Route strategies may not only reduce working memory load, but also long-term memory requirements. Sticking to a visible path, street, or corridor is a useful strategy within city or building environments (Allen, 1999). This strategy allows navigators to focus on decision points along their route while largely discarding further route information, as they will follow the path anyway. Consistent with such a strategy, objects located at decision points are mentioned more frequently and are recognized better than objects located elsewhere as shown in studies using familiar environments, newly learned virtual environments, routes displayed on a map, and routes presented via slides (Appleyard, 1969; Cohen and Schuepfer, 1980; Aginsky et al., 1997; Lee et al., 2002; Janzen, 2006).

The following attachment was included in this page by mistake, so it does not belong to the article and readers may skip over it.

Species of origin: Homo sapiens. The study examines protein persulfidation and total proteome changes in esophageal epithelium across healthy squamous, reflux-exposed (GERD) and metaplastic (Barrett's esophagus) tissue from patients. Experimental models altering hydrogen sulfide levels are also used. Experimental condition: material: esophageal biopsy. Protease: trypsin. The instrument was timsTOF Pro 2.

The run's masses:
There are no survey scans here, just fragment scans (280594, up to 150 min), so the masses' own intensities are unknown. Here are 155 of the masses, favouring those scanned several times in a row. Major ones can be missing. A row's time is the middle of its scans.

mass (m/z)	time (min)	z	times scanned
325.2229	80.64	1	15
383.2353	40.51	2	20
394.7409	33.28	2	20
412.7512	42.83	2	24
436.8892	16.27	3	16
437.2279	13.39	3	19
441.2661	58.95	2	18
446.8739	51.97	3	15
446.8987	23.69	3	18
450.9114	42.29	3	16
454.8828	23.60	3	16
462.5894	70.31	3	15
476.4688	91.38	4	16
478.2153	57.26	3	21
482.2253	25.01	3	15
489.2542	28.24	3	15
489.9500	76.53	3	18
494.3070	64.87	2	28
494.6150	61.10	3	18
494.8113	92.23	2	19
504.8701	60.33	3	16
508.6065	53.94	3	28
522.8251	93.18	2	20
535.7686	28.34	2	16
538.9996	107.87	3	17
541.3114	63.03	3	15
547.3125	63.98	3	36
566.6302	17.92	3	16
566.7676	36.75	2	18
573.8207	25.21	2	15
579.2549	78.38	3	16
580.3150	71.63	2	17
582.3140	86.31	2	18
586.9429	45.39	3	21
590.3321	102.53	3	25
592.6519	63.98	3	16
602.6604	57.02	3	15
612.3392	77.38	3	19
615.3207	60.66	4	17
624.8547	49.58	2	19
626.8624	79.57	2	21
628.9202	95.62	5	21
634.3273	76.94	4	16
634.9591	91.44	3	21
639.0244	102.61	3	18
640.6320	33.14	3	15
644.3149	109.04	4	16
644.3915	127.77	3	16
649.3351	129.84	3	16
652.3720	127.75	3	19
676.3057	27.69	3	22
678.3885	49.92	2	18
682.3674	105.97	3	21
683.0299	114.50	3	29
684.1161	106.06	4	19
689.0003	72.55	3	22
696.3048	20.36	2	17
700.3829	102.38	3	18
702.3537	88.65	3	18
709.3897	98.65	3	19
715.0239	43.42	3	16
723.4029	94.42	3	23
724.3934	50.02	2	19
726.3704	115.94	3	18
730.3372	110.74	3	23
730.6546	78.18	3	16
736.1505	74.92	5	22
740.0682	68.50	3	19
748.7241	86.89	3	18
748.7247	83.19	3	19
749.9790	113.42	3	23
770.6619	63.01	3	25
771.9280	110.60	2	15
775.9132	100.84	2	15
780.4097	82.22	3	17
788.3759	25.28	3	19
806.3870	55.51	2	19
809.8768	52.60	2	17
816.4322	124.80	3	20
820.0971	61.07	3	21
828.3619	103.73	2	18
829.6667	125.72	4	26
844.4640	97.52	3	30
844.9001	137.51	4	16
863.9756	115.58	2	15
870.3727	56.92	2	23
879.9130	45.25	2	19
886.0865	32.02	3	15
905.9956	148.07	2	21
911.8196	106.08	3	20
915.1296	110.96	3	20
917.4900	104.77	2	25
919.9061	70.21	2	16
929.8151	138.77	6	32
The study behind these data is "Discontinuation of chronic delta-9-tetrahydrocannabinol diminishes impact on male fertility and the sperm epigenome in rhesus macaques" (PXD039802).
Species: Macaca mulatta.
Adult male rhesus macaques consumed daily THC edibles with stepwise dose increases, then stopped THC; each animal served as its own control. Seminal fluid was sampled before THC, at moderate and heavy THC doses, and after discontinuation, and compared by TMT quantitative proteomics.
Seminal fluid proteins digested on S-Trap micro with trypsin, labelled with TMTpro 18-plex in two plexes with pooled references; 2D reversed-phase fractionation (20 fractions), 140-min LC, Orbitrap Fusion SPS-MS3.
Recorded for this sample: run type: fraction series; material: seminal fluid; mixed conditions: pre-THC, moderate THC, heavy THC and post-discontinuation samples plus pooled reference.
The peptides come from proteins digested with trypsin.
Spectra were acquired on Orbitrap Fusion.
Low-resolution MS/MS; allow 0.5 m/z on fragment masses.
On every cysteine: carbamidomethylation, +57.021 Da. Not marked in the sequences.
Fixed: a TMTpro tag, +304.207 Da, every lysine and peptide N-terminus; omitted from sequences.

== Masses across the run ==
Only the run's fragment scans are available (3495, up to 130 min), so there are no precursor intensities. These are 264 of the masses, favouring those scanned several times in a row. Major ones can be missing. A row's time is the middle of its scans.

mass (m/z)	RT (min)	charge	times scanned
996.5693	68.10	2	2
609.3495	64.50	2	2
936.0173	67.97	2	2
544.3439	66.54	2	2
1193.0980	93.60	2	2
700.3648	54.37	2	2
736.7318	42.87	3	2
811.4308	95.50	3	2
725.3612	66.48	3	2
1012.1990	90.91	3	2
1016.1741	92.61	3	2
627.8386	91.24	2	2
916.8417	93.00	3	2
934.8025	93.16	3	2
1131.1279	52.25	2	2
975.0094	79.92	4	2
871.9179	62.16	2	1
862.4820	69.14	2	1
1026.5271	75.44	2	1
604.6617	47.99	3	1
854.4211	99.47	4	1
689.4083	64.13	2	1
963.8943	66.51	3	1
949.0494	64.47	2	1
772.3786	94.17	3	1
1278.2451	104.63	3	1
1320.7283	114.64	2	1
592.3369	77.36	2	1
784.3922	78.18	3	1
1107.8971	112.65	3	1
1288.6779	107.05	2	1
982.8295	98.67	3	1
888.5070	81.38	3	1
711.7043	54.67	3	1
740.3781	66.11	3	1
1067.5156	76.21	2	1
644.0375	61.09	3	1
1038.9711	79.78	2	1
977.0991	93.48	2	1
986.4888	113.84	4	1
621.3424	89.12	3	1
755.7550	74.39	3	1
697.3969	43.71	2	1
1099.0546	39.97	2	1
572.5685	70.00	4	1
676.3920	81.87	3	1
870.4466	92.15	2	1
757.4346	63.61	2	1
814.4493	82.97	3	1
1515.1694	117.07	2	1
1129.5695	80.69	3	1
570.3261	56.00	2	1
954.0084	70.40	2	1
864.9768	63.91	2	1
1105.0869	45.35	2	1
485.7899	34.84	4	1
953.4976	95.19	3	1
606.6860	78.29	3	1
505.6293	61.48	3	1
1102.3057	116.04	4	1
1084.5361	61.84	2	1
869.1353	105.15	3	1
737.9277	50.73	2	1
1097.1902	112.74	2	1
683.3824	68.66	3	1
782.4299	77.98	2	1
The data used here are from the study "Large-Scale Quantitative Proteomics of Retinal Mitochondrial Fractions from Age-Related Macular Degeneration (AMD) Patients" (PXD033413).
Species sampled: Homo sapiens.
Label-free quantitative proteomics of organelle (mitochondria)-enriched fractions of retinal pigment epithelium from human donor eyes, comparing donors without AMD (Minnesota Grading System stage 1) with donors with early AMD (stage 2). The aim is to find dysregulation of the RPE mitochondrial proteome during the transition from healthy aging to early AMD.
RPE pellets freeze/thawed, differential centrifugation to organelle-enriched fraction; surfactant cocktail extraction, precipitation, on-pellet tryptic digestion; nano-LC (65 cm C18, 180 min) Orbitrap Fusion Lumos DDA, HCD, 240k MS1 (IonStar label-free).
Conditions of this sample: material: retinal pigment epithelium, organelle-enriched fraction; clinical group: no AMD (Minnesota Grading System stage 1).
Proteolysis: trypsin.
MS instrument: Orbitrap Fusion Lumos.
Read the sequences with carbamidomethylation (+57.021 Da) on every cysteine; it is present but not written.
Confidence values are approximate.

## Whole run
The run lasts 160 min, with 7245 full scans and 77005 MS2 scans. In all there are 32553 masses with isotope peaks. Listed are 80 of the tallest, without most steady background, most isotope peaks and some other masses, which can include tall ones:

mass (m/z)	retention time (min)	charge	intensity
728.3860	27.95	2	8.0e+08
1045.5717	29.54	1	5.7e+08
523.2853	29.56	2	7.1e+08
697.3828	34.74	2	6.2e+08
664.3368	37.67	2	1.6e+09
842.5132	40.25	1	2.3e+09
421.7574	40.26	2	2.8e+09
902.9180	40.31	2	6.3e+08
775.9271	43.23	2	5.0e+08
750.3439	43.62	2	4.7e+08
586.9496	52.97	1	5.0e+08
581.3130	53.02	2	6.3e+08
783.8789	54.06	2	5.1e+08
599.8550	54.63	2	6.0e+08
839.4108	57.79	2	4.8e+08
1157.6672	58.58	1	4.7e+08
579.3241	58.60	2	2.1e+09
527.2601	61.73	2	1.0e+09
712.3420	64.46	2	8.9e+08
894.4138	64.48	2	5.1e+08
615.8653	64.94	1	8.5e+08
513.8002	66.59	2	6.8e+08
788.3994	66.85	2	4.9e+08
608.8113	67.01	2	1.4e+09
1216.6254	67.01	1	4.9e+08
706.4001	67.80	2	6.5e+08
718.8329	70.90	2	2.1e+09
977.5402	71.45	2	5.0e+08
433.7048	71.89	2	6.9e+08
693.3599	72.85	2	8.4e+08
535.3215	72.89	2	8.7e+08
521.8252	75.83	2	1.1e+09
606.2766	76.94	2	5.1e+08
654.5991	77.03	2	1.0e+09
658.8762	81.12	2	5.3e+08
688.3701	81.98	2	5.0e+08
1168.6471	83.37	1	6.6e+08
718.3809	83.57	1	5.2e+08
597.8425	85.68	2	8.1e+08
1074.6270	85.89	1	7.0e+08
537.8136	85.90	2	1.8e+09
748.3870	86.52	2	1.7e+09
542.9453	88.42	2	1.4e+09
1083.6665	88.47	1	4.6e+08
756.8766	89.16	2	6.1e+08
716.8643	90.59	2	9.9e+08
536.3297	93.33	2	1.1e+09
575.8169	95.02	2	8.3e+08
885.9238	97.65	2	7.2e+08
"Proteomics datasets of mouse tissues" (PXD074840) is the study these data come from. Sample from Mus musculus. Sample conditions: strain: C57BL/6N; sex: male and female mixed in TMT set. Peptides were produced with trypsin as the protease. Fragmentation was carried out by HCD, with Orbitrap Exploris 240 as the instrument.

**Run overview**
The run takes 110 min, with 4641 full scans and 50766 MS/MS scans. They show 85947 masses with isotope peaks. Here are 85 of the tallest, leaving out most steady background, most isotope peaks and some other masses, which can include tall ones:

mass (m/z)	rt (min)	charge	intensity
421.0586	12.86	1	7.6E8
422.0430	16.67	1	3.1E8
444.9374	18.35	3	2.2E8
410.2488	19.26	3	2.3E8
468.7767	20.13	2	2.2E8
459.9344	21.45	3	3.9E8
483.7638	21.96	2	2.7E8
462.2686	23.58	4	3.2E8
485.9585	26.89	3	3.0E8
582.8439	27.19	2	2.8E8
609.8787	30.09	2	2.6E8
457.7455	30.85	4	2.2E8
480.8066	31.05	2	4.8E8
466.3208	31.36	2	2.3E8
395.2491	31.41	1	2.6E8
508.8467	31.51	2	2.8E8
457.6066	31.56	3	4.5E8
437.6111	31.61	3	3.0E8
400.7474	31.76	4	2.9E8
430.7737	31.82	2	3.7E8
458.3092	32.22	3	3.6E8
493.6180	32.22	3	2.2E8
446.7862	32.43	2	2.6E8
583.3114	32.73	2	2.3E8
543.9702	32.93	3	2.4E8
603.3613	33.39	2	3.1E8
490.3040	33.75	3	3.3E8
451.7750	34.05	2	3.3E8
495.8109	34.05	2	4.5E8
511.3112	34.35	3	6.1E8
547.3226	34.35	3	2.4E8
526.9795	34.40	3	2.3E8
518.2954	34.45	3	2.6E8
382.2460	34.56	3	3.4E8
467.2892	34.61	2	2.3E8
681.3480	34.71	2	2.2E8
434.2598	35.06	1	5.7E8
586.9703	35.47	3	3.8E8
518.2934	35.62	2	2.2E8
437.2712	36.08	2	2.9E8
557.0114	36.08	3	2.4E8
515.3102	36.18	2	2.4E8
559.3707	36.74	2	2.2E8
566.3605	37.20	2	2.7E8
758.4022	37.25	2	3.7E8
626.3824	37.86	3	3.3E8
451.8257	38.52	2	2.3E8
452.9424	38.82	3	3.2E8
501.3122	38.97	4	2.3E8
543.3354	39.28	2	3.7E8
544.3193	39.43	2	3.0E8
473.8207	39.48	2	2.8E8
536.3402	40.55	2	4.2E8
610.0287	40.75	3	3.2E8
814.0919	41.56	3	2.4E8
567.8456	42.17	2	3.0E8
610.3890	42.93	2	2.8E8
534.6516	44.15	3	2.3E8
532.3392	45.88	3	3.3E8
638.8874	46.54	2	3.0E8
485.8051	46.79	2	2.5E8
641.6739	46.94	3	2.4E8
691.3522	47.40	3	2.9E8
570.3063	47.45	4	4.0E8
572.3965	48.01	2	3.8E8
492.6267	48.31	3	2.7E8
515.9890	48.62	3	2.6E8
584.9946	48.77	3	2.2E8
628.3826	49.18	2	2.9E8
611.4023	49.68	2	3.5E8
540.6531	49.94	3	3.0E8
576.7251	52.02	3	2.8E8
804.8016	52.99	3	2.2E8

This strategy of following a given path by default can unburden the required long-term memory by focusing on decision points. These requirements can be further reduced when applying a “when in doubt follow your nose” strategy, which is walking straight at decision points by default due to not knowing any better strategy. This strategy aids in remembering not all of the decision points, but only a subset of them (i.e., turns), thus further reducing the required memory while still being able to reach a goal. Computationally this approach is similar to dividing a route sequence by turns and chunking each turn with the straight walking before (Klippel et al., 2003; Richter and Klippel, 2005). Evidence for the “when in doubt follow your nose” strategy comes from an experiment asking participants to learn routes through a photorealistic, unknown virtual environment (Meilinger et al., 2012). Participants showed better memory for turns than for straight walking intersections as indicated by errors in drawing the routes. However, despite their better recall of turning intersections, they made fewer errors at straight walking intersections than at turning intersections when navigating the route or when indicating correct route continuation at randomly presented intersection pictures. The “when in doubt follow your nose” strategy explains these effects: participants focused on turning intersections and showed preference in remembering them. They did not remember straight walking intersections as well, but when asked for route decisions they more often reacted correctly at them, because walking straight was their default reaction.